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Rapidan Camp restored by Shenandoah National Park, showed by guides who trade lodging for tours
Cass Ray, a retired teacher from New York, has spent the summer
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By ROB HEDELT
That's why Marines diverted water to create a new stream that put running water, a waterfall and a trout pond just feet from the Brown House porch.
And why Mrs. Hoover had no compunction planting orchids and hostas around the grounds.
After Hoover was defeated in his bid for a second term, he donated the camp to the Virginia commission that created Shenandoah National Park, expressing his wish that it remain a presidential retreat.
Franklin Roosevelt visited the site with that in mind, but found its topography difficult for a man on crutches or in a wheelchair.
From the late 1930s until the 1990s, Rapidan Camp was used
When utilities serving key camp structures failed in 1996, it gave the park a chance to reconsider what the camp should be.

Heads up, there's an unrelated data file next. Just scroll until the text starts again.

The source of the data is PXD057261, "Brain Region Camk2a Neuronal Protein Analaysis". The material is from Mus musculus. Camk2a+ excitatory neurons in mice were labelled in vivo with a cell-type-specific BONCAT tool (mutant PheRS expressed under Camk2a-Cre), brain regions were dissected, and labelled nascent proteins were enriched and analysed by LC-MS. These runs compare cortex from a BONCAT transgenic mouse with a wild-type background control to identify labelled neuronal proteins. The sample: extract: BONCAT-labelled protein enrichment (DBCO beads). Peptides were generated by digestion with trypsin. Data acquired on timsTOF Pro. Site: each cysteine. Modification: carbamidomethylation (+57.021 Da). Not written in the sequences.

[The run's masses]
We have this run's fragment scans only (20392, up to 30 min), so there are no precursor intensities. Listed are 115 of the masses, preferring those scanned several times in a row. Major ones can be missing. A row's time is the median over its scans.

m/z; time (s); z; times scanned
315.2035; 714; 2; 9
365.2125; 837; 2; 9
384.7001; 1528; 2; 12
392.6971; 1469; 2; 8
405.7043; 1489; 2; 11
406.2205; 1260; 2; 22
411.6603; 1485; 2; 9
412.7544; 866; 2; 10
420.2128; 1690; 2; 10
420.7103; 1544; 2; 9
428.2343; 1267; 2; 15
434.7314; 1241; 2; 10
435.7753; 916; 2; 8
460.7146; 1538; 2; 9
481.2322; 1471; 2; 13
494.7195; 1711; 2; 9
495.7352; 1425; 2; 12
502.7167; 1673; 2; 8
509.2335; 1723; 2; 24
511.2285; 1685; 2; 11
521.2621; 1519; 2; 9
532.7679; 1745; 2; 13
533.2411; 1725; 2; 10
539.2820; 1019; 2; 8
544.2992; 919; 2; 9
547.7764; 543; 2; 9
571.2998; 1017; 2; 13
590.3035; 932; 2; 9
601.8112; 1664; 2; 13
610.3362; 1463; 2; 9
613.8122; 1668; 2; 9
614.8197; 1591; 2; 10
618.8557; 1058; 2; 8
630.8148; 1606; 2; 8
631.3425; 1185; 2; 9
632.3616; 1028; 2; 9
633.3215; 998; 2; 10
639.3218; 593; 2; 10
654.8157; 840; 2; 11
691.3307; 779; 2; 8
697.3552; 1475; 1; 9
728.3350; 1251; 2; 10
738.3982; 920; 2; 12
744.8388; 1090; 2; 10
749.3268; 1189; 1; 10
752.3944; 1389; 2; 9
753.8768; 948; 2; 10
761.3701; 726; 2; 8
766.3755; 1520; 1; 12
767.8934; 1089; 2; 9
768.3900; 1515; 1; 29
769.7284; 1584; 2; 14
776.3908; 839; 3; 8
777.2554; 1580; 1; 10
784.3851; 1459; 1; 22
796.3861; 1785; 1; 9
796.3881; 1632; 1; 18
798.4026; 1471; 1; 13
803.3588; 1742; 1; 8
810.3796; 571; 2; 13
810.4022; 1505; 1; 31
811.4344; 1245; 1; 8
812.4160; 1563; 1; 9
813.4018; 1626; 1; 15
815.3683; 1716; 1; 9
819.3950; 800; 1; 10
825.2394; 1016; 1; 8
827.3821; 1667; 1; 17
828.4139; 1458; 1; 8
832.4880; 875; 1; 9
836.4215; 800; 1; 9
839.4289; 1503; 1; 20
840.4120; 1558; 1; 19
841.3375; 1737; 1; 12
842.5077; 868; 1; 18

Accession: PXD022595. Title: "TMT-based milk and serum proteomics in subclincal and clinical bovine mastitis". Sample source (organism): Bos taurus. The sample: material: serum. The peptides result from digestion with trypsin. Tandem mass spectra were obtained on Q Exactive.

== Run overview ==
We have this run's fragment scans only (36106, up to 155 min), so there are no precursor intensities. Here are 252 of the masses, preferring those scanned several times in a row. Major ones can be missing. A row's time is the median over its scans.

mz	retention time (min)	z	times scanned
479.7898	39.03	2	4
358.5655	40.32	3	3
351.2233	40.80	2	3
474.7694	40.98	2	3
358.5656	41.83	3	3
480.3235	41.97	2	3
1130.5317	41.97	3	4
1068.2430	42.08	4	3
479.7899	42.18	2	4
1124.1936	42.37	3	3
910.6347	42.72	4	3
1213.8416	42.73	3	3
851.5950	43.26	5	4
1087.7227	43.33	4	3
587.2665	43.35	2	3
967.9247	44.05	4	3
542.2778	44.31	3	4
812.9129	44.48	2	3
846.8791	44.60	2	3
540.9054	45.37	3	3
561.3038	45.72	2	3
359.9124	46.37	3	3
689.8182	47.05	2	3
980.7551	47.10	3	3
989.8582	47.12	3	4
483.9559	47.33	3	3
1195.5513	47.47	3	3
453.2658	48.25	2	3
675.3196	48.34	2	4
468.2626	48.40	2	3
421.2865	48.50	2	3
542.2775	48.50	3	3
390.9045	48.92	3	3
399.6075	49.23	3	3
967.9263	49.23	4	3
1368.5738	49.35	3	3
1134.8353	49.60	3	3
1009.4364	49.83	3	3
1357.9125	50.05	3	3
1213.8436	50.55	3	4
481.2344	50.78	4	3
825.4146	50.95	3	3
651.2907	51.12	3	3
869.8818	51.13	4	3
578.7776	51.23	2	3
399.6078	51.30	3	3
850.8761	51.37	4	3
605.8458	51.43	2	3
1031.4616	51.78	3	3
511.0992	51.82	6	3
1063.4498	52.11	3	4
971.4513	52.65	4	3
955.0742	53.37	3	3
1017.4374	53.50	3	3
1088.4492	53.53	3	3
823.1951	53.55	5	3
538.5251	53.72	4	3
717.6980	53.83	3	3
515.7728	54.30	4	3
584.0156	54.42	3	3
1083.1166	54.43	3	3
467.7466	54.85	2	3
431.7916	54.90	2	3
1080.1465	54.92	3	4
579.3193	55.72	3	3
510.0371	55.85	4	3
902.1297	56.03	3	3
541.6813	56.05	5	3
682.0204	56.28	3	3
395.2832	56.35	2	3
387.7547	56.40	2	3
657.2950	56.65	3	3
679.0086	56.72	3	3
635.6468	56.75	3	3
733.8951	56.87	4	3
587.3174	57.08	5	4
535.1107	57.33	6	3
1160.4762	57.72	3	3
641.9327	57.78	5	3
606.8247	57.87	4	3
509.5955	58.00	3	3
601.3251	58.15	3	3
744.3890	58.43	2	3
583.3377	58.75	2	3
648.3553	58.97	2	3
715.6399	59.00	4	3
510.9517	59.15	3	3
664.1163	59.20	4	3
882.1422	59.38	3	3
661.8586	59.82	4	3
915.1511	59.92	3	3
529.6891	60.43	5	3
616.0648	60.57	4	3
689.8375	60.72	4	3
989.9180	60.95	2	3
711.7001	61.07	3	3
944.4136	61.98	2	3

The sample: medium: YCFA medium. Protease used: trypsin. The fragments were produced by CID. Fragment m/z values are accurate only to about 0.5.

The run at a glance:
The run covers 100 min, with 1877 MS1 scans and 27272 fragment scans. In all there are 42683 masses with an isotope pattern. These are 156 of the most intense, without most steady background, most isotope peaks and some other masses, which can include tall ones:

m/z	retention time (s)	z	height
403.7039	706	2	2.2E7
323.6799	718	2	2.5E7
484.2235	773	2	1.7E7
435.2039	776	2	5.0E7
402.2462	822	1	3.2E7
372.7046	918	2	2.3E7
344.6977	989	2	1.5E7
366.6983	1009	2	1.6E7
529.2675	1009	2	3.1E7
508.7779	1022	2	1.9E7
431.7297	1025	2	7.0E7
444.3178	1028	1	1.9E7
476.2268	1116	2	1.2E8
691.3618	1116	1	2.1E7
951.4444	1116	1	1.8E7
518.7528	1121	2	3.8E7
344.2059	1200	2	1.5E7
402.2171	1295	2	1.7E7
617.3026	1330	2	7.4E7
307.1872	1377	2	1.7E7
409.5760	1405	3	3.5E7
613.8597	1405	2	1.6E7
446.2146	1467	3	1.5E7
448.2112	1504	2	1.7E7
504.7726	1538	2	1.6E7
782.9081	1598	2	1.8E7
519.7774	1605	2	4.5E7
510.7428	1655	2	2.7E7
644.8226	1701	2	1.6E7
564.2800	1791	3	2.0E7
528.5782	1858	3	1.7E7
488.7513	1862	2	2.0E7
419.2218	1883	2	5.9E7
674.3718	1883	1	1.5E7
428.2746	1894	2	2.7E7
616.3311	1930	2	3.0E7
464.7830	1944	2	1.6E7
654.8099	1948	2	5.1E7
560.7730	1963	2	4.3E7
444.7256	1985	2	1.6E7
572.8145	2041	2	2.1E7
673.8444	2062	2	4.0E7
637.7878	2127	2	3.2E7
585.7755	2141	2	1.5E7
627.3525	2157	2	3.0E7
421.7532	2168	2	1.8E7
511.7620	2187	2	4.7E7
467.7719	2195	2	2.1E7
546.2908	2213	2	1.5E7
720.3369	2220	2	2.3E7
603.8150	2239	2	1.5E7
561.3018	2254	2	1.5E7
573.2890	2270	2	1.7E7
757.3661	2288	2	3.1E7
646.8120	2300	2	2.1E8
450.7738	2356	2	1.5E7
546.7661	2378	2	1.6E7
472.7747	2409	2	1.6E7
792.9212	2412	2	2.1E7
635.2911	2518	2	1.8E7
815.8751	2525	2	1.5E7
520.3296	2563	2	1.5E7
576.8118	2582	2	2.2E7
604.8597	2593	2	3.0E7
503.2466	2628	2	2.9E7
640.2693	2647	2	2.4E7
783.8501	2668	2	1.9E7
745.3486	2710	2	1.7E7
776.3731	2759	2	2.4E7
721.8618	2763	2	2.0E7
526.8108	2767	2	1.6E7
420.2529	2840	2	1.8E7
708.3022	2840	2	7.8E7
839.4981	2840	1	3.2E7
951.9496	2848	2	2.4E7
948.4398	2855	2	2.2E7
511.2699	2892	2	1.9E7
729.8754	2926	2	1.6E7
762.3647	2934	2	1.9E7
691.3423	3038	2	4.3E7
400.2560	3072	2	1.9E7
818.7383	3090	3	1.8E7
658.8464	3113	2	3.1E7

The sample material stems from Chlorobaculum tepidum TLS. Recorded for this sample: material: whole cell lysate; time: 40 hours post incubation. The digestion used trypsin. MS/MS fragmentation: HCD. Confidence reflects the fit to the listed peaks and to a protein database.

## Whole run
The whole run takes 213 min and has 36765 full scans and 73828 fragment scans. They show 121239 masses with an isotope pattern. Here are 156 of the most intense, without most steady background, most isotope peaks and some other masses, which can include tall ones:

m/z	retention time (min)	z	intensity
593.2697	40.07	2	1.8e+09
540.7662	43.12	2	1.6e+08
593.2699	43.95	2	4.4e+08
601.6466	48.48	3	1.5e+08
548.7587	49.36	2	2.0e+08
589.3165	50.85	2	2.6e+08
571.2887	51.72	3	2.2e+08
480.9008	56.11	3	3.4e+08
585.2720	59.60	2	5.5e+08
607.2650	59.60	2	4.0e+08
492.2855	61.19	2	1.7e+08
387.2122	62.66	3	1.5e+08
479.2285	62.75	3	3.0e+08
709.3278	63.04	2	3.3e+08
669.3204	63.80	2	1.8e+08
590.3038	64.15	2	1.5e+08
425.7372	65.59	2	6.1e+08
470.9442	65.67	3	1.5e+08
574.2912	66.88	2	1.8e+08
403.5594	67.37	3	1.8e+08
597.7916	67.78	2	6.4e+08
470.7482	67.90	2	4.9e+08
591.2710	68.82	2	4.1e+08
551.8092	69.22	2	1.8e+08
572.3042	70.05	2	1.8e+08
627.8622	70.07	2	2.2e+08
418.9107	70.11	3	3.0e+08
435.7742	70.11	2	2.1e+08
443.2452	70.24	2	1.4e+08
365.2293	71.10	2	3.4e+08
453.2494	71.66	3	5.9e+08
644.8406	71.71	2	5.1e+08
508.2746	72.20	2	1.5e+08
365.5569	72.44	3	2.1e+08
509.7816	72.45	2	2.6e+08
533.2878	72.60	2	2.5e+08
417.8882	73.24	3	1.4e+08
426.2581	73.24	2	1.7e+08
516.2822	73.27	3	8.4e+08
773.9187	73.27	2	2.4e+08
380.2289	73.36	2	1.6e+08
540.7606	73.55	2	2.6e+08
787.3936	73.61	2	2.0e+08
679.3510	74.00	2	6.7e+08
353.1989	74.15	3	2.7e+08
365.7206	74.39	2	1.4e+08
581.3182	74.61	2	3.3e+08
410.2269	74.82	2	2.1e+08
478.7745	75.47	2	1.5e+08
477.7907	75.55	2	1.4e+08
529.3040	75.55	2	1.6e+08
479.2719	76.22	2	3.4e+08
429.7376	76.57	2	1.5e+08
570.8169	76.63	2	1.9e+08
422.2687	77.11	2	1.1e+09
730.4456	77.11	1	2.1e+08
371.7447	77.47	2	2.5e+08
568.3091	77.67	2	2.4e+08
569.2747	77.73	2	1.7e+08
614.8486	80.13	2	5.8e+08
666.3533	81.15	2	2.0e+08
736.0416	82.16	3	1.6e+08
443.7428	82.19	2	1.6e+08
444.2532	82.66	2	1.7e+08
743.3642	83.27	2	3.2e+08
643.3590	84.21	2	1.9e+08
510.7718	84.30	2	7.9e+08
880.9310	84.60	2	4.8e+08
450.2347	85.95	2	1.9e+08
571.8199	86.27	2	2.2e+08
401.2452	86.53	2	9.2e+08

"The decision was wisely made to make this a museum and interpretive site open to the public," Engle said.
Since then, park staff have slowly and painstakingly restored and repaired the Brown House and the adjacent Prime Minister's House, pulling off modern additions and putting back their expansive porches.
Roofs and floors have been redone, sprinklers and security systems installed and furnishings sought and acquired.
At one juncture, that sent park officials to visit Navaho craftsmen to re-create rugs given to the Hoovers by various tribes.
Other work will come, possibly including the raising of skeletal buildings to show where the key structures were in Hoover's day.
That was a time when the country's First Couple hosted theme weekends for business or politics.
When they stayed connected
And when guests marveled at feeding tame trout in the Marine-built holding pond with the large chunks of beef heart that presidential staffers got each week from the best butchers in D.C.
For more information on the tours of Rapidan Camp, call Byrd Visitor Center at 540/999-3283. Information about the park is available at nps.gov/shen.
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